The four benefits of multi-channel retailing #retail #product #packaging


#multi channel retailing

#

The four benefits of multi-channel retailing

The following is an excerpt from the free guide “Multi-channel Retailing: An Introduction,” sponsored by Frank Mayer and Associates and available for download here .

Creating a successful multi-channel experience can seem intimidating to many retailers, who may wonder if the effort is worth it. They may not have a choice, however.

“Consumers are expecting this kind of integration already,” said Ron Bowers, senior vice president of Frank Mayer and Associates. a Grafton, Wis.-based merchandising company. “They expect that if they order an item online, they can return it in the store, that kind of thing. It’s up to retailers to make sure that expectation is met.”

But multi-channel retailing offers plenty of benefits to retailers, benefits that make investing in the strategy worthwhile.

Improved customer perception

“Channels are disintegrating for customers,” said Jeremy Gustafson, vice president at KSC Kreate, a digital commerce agency based in Hollywood, Fla. “People are watching television and using their tablet at the same time. They expect the same kind of integration with their shopping experience.”

Brands who don’t provide that kind of experience, he said, are likely to lose customers, especially as the digital generation gains even more buying power.

Stores who do create a seamless experience that integrates all different forms of technology, however, can gain significant customer loyalty. Those brands are perceived as forward-thinking and responsive to customer’s needs — qualities that will keep customers coming back.

That improved perception offers another advantage, as well. In a world of big-box stores and online shopping, finding the best price is easier than ever for customers. A store that is perceived as responsive to customer needs and gives customers easy access to a variety of channels can differentiate itself in a crowded field. That allows the brand to compete on the experience offered, rather than just price. Customers might be willing to pay a little more for the convenience, and will come back repeatedly, and brands don’t have to slice their profits just to keep up.

The primary driver for a retailer adopting any strategy is, of course, increasing profit, most frequently by increasing sales. Multi-channel retailing, by offering a variety of engagement points for the customer to make a purchase, increases the convenience and ease of sales, thus boosting profit.

A customer who thinks about buying a pair of pants, for example, may not want to drive to the mall, park, walk to the store, find the pants and try them on. For that customer, she can go online at home and order the pants from the store’s website. Another customer, however, might be in the store trying on the pants and decide she’d like them in a different color. In that case, she can use an in-store kiosk to find the pants in the preferred color, order them and have them delivered to her home. Still another customer can use her smartphone to take a picture of the pants, send it to a friend and discuss whether to purchase them or not. Having a variety of engagement points gives retailers more tools to make a sale.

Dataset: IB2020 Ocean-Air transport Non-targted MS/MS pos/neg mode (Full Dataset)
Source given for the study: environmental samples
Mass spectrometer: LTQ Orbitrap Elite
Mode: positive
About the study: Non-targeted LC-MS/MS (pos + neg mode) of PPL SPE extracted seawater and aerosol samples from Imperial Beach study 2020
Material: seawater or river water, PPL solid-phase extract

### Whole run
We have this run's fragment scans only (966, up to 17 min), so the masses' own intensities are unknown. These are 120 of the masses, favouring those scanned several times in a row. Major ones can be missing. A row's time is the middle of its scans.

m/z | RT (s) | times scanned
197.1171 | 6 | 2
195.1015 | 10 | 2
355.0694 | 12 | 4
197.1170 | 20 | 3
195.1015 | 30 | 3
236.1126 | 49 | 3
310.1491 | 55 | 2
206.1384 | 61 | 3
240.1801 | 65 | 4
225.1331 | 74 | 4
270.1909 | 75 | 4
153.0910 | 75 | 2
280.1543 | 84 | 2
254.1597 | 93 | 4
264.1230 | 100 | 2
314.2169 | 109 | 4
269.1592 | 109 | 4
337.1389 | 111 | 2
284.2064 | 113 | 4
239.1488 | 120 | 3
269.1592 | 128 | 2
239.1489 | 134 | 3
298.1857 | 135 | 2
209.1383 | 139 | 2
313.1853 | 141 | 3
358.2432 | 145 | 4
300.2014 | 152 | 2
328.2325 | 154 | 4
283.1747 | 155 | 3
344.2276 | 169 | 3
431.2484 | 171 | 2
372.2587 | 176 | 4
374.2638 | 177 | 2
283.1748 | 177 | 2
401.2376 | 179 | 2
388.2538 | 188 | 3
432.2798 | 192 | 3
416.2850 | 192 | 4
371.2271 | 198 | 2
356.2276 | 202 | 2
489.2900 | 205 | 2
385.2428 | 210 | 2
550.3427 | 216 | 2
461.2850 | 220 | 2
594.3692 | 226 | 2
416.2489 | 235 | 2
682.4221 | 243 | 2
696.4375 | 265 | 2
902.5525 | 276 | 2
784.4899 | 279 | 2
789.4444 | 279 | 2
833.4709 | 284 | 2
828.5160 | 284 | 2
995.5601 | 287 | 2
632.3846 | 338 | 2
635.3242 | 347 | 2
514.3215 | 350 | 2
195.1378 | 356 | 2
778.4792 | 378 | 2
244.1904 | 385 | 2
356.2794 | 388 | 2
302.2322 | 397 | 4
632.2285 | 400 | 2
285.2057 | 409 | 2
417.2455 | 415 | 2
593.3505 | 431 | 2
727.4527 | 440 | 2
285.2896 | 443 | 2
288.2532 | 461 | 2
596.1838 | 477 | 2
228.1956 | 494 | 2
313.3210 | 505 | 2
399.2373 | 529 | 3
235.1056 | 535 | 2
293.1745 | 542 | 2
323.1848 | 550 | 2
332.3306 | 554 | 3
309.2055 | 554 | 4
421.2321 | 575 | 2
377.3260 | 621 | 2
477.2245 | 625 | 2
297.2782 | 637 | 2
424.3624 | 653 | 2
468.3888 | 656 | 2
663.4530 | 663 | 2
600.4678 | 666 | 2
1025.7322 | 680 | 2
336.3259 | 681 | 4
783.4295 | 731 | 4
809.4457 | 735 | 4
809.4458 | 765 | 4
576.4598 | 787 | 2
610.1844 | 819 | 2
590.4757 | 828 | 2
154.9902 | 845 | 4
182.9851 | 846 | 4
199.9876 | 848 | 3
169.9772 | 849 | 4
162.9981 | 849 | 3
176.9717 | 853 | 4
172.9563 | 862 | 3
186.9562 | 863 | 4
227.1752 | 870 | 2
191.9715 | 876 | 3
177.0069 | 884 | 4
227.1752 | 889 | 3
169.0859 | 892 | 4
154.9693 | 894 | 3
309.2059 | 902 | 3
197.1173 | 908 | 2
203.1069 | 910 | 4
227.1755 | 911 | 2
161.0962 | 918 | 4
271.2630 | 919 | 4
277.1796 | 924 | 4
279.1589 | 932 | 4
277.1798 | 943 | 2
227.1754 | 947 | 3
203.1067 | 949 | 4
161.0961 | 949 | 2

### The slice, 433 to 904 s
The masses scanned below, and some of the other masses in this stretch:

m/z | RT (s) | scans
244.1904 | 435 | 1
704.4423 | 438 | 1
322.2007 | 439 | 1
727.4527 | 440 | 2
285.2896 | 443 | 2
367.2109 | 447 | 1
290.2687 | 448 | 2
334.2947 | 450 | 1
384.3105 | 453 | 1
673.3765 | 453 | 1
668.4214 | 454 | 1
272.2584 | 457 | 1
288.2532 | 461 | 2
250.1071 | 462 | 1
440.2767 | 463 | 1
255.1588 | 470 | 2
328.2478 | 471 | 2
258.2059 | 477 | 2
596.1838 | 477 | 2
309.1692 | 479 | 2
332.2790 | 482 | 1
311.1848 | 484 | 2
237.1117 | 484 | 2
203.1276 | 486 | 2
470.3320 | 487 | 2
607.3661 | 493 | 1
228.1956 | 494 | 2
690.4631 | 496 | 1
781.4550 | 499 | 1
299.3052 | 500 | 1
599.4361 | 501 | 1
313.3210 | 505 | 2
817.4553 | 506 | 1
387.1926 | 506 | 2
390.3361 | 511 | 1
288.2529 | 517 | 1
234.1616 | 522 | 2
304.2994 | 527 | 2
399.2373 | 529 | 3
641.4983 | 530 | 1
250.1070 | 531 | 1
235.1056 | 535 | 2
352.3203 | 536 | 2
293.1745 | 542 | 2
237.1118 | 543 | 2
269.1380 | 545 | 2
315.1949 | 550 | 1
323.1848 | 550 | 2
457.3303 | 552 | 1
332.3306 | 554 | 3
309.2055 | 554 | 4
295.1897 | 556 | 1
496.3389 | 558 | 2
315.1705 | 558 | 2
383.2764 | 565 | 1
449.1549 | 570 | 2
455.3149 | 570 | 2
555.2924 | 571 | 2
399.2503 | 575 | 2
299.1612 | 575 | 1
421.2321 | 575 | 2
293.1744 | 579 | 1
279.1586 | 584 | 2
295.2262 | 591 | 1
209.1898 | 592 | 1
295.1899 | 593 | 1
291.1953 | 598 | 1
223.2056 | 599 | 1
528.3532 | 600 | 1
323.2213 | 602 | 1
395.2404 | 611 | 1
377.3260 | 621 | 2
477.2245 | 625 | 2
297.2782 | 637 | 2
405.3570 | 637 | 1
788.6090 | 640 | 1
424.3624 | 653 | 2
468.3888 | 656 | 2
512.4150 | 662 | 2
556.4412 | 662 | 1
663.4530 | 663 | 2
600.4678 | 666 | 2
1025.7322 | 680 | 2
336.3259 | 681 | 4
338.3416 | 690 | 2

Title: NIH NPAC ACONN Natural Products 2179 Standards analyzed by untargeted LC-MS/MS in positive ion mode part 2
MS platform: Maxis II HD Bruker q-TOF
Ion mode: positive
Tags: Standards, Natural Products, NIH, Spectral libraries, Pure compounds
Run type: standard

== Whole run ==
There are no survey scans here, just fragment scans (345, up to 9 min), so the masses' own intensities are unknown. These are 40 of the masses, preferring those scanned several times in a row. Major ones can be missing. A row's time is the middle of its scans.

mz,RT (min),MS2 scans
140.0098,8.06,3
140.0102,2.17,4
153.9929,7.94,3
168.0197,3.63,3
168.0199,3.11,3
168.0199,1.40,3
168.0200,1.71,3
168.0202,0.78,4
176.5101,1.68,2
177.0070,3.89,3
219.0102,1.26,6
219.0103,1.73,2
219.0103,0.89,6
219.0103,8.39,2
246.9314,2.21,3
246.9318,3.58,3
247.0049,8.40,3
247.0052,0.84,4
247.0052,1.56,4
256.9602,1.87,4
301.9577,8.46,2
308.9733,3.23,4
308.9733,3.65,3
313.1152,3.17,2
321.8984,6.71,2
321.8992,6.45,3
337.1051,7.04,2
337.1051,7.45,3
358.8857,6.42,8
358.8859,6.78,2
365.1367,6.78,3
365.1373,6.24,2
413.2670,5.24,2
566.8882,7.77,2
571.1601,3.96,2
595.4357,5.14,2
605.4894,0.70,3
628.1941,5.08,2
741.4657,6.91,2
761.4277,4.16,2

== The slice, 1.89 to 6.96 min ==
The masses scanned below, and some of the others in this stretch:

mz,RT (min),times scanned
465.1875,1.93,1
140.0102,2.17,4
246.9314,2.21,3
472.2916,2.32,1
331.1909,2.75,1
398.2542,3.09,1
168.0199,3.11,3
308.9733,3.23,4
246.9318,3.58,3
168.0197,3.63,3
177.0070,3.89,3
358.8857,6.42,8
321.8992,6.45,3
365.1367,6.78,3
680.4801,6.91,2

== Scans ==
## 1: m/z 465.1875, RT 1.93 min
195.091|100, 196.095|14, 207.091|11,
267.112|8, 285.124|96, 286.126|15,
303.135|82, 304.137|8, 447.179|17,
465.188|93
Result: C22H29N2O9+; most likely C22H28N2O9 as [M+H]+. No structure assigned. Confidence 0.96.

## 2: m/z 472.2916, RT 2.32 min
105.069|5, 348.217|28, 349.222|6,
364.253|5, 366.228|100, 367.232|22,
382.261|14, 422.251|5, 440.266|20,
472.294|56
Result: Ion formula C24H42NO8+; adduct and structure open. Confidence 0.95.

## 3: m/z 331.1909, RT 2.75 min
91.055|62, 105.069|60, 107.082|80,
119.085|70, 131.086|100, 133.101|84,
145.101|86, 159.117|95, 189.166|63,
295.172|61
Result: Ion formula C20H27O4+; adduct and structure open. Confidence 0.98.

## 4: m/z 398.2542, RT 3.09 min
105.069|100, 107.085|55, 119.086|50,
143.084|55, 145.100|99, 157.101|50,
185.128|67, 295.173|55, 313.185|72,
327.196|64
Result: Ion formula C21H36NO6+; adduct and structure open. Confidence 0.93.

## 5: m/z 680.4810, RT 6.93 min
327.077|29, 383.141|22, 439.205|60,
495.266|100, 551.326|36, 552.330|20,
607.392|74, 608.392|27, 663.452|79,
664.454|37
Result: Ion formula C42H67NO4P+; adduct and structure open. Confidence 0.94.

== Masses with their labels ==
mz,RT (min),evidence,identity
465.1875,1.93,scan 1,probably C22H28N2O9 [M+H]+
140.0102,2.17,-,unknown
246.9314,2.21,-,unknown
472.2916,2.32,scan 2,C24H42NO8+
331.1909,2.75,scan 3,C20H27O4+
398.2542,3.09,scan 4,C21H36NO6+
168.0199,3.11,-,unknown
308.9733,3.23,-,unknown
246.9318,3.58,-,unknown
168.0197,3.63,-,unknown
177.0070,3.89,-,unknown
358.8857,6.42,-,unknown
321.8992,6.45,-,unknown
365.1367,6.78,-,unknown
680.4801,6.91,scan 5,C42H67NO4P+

Better data collection

Knowing the customer is a key tenant for successful retailing, and multi-channel engagement points provide more opportunities to gather information about customers.

There are two benefits to the data collection offered by multi-channel retail: First, the possibility for gathering more information exists, and the information can be used more effectively.

“People usually are more comfortable entering information themselves, rather than giving it to a salesperson,” said Steve Deckert, marketing manager for Sweet Tooth, a Toronto-based provider of loyalty programs to retailers. “So they are far more likely to enter their email address into a kiosk than give it to a cashier. At the same time, by having that information available across a variety of channels, the retailer has more opportunities to capture the information, and more of it.”

If a retailer can track what a customer is purchasing, and where, more targeted marketing can be introduced. Someone who tends to browse online and then purchase in-store, for example, can be emailed an invitation to a private showing in a store, and the list of products to be shown can be sent before the event, increasing the likelihood of purchase.

Not only is it more likely that the customer will provide important information, but if all the different channels are communicating, then the information only needs to be entered once.

“If you’re going to ask someone for information about themselves, it needs to be available whenever they come to you,” said Verizon’s Bagel. “Otherwise, it feels intrusive and annoying to have to repeat the same information over and over again.”

Multi-channel retailing offers benefits for more than shoppers. Workers, too, can benefit from the use of new technology, by arming them with more information and increasing their efficiency.

A tablet, for example, frees employees from the point-of-sale system, instead allowing them to carry the register with them. Employees can go directly to the aid of customers, helping them to find out what is in stock, what is available at other stores and when new products might be launching. The tablet also can contain information about the loyalty program, so a frequent customer can be given VIP status. Then, when a purchase is ready to be made, the customer does not have to stand in line, but rather can simply continue talking to the salesperson and make her purchase via tablet.

While every type of channel has its own unique set of challenges, there are some strategies that are true across all engagement points.

Be consistent. Messaging across all channels should have the same look and feel; the customer should always know exactly what brand she is interacting with.